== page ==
Olympic Pride – American Prejudice A Review
20 Aug 2016
2016 was an incredible year for athletes of color in the Rio Olympics. From Gabby Douglas, Simone Biles, Nicole Manuel, Usain Bolt, Daryl D. Homer, Carmelo Anthony, Rafaela Silva, Ibtihaj Muhammad, Michelle Carter and a slew of other athletes that broke records, 2016 was one hell of an Olympic year!
Olympic Pride – American Prejudice, directed by Deborah Riley Draper and narrated by Blair Underwood tells the story of the 1936 Berlin Olympics and the African American athletes that were the first of many firsts. Although Jesse Owens is usually the only name summoned from the 1936 Olympics, there were seventeen other African American athletes that went to the Olympics under the American banner that year.
I was loving this documentary from the very start because the image of the pissed off Adolf Hitler in the beginning drew me in. An African leaving the Aryan athletes is the dust on that track was too much for white supremacists to bear. Olympic Pride – American Prejudice deals with the political atmosphere of the United States and Germany leading up to the 1936 Olympics.
The NAACP worked hard to convince the athletes to boycott the 1936 Olympics. The leadership felt that it was counterproductive for the movement for African American athletes to go to a racist country to represent another racist country. On the other hand, there were many organizations that supported the athletes going to Germany in order to prove to the world that African Americans were indeed human and to dispel the myth of white supremacy.
The African American Athletes chose the latter. Eighteen young athletes journeyed to Berlin on a ship along with the other Olympians representing the United States that year. Two young women Tidye Pickett and Louise Stokes were among the eighteen and for these athletes, the tensions they had to deal with on the ship mirrored the tensions in the U.S. at the time. The only two Jewish members of the track team stated that the anti-Semitism they would face in Germany would be no different from what they were dealing with in Brooklyn.
The film does an excellent job of portraying the treatment of the athletes in Germany. Once in Germany, the African American athletes were surprised by the love and admiration they were greeted with from the white Germans. Jesse Owens was well known in Germany and had already won four world records that year. He once had to escape from a crowd of young white German women who were cutting off pieces of his clothing with scissors. The Olympic Village was an remarkable experience. The athletes relished the contrast between the racist Jim Crow country they were representing and the way they were being celebrated in Nazi Germany. The two African American female athletes recounted being waited on hand and foot by German women. German families even invited the athletes to their homes for meals. The African American athletes were a favorite among the white German women and rumors circulated about the sexual encounters between the white women and African American athletes at the Olympic Village.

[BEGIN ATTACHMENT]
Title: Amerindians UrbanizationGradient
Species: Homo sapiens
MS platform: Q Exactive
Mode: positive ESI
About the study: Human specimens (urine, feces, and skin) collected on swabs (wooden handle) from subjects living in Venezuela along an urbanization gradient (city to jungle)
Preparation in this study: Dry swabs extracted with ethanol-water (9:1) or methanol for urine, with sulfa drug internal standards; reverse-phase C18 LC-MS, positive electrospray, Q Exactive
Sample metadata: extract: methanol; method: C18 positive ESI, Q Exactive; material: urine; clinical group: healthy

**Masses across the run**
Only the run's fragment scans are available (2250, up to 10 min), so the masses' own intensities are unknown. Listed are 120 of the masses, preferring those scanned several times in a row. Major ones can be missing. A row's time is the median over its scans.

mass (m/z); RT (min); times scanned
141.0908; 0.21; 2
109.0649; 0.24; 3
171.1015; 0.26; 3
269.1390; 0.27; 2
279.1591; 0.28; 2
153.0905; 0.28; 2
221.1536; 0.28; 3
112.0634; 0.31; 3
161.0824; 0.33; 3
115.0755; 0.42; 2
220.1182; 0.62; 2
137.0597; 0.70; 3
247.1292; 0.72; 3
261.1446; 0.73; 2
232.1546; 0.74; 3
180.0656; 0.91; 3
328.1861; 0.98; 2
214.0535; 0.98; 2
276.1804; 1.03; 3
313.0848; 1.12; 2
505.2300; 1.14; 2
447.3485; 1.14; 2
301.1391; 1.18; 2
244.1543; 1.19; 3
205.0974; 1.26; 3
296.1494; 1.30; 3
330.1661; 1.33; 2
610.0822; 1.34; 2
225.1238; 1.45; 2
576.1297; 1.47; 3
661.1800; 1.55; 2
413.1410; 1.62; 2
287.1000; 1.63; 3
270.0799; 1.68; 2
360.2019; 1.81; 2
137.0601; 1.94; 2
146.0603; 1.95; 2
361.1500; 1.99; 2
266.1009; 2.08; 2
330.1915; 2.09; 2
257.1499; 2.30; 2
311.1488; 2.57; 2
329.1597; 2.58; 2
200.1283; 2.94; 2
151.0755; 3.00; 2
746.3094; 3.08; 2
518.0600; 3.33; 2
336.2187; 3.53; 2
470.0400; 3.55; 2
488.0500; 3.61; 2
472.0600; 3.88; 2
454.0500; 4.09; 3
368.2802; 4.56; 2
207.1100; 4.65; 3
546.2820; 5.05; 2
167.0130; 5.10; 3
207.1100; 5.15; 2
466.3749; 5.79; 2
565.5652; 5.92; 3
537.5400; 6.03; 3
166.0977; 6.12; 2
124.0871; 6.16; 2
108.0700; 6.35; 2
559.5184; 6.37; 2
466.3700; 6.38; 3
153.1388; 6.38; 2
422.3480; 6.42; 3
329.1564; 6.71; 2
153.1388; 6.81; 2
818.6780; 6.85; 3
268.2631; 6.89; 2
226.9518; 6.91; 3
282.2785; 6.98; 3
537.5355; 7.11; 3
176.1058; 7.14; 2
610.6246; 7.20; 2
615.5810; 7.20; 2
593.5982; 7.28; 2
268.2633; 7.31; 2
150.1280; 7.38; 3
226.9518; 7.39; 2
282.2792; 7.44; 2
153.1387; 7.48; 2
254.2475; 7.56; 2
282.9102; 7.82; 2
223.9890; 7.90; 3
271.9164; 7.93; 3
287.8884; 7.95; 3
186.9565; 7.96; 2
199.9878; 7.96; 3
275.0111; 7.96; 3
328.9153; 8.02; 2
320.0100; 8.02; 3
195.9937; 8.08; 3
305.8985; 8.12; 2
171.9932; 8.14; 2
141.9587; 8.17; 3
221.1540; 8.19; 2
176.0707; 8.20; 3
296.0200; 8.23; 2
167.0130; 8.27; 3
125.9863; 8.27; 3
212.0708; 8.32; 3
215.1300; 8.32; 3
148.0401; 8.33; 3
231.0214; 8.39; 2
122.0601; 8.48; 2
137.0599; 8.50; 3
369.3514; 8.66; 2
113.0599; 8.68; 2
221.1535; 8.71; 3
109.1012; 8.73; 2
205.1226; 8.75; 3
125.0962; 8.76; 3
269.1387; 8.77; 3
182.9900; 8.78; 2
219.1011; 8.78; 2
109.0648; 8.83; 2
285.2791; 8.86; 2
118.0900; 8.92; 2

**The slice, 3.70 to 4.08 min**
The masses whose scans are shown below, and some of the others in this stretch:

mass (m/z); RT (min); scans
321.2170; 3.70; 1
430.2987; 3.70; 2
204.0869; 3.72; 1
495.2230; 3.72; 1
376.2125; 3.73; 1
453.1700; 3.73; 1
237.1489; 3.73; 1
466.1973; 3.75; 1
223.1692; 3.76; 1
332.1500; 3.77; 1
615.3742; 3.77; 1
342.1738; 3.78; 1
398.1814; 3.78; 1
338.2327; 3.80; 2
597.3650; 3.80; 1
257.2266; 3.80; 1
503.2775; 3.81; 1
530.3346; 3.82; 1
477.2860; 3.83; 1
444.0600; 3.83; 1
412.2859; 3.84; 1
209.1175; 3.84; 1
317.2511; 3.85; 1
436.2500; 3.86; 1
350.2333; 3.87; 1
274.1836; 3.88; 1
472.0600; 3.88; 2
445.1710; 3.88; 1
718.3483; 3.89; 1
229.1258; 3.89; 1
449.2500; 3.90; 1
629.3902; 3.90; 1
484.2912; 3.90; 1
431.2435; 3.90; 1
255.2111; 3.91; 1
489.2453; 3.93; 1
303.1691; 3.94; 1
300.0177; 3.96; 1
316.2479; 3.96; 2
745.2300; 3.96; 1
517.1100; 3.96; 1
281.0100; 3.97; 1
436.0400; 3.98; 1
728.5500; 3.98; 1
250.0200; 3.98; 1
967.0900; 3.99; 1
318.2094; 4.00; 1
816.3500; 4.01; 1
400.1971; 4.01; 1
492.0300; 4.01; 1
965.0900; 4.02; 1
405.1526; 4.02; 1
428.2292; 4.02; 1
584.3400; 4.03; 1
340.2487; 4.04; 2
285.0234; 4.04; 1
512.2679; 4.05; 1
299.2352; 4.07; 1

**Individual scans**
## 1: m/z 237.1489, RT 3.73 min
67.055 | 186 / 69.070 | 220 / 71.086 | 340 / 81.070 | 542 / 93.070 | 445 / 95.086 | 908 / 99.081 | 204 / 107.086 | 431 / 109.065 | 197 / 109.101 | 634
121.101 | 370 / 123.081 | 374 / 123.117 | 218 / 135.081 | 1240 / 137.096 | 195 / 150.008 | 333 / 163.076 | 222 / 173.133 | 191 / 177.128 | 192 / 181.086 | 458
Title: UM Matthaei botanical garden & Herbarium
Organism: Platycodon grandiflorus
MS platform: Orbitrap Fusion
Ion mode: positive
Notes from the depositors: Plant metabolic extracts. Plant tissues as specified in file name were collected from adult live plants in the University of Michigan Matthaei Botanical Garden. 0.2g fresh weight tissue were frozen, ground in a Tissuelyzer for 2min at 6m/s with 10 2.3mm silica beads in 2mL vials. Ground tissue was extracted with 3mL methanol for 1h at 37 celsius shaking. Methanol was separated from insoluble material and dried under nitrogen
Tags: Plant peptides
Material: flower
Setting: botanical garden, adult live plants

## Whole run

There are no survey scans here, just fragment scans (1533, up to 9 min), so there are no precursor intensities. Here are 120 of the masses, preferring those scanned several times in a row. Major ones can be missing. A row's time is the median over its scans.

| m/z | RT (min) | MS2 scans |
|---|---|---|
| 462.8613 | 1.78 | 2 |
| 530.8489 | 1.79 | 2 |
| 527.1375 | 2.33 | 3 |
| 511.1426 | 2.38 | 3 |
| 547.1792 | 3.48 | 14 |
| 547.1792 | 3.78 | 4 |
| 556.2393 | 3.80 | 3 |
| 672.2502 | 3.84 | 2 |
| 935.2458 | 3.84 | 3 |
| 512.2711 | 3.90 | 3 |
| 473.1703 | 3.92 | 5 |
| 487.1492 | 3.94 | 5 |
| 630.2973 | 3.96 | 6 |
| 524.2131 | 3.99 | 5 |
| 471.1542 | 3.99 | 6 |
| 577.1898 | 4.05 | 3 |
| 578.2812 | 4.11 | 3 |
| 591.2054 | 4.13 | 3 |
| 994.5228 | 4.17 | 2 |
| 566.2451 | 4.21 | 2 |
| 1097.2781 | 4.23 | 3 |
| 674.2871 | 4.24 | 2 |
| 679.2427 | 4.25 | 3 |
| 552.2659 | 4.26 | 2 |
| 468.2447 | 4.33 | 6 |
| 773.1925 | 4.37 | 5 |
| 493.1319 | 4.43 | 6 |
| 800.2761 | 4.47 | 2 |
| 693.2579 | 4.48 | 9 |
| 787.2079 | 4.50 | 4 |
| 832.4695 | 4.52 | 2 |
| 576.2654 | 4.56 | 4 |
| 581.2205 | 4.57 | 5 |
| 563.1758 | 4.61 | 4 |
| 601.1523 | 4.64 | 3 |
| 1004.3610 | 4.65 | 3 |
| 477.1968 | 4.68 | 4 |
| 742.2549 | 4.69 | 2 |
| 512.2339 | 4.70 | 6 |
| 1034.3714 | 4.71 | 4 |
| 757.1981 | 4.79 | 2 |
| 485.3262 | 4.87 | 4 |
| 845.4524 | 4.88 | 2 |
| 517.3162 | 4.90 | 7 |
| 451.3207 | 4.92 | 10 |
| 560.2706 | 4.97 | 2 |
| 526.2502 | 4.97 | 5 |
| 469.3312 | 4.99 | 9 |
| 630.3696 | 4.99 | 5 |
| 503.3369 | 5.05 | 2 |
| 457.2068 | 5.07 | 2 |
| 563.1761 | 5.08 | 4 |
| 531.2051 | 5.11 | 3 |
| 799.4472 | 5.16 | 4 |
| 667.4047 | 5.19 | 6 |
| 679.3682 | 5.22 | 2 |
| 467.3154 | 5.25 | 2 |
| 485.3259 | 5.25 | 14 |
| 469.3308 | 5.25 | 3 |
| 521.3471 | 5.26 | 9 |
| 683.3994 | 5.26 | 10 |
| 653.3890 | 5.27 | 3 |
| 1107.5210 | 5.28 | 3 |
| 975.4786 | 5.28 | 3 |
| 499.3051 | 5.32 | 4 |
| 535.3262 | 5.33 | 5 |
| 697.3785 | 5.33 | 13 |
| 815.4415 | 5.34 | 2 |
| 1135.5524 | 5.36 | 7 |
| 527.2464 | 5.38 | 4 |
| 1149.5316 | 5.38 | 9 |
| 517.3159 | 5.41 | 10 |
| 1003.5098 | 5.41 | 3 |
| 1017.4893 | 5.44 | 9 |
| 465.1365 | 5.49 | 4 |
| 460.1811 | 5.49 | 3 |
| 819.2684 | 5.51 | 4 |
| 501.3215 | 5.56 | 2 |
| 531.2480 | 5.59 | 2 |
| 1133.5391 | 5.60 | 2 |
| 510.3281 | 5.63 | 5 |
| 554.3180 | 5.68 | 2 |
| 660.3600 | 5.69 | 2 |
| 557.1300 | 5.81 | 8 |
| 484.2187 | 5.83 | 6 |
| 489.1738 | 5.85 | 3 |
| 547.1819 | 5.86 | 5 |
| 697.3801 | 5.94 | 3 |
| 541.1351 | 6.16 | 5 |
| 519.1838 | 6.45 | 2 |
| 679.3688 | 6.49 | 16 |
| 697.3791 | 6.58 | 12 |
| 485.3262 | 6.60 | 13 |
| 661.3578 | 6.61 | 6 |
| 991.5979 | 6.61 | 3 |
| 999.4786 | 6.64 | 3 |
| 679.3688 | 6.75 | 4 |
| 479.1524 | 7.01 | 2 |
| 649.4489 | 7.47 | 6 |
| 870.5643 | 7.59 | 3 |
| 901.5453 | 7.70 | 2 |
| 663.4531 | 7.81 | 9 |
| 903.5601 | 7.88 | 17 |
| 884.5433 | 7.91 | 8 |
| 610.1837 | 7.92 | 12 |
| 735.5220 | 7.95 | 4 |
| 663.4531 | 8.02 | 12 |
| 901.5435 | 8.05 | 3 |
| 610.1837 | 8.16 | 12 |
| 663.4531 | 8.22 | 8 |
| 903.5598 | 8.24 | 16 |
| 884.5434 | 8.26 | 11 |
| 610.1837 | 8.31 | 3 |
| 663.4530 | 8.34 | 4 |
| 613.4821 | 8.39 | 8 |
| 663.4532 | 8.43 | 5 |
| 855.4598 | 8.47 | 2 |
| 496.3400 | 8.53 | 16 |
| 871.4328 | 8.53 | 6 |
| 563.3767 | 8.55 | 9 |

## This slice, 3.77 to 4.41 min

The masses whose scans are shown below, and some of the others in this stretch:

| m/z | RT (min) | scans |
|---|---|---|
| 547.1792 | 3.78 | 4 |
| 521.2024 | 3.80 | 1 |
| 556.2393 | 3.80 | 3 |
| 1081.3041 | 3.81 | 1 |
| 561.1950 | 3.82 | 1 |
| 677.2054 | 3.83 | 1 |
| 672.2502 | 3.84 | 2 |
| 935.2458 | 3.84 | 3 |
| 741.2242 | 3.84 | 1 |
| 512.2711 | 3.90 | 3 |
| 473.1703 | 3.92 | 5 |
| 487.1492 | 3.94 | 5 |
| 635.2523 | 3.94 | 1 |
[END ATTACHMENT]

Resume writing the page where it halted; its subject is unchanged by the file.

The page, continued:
Olympic Pride – American Prejudice outlines the ways in which Hitler orchestrated positive press and treatment about the African American athletes in order to later shame them after their losses he erroneously predicted they would suffer against the Aryan athletes. However, the cheering for the African American athletes by the Germans in the stadium seemed to be quite genuine as per the stock footage. The African American athletes were certainly the crowd favorites, especially among the young white women. The film entails Leni Riefenstahl’s, Hitler’s official documentarian, plan to use the Olympics to promote Nazi propaganda.
Of the 167 Olympic points earned by the United States, 83 were earned by African Americans. According to one Nazi German newspaper “If the American Team had not brought along the Black Africans, one would have regarded the Yankees as the biggest disappointment of the games.”
Olympic Pride – American Prejudice also tells about the treatment of the eighteen athletes when they returned to the United States. The stories of how they were treated were enraging, yet predictable. With incredible footage from the 1936 Olympics, interviews from the families of the Olympics, the voice overs of the African American Olympians and testimonials from the experts, Olympic Pride and Prejudice is a great tool for anyone interested in the African American journey in America’s political arena as well as the African American Olympian legacy. These eighteen young people understood the political and social role they were playing during the 1936 Berlin Games and Olympic Pride – American Prejudice helps us tie the experiences of these young athletes 80 years ago to the political landscape in which our African American athletes compete in today .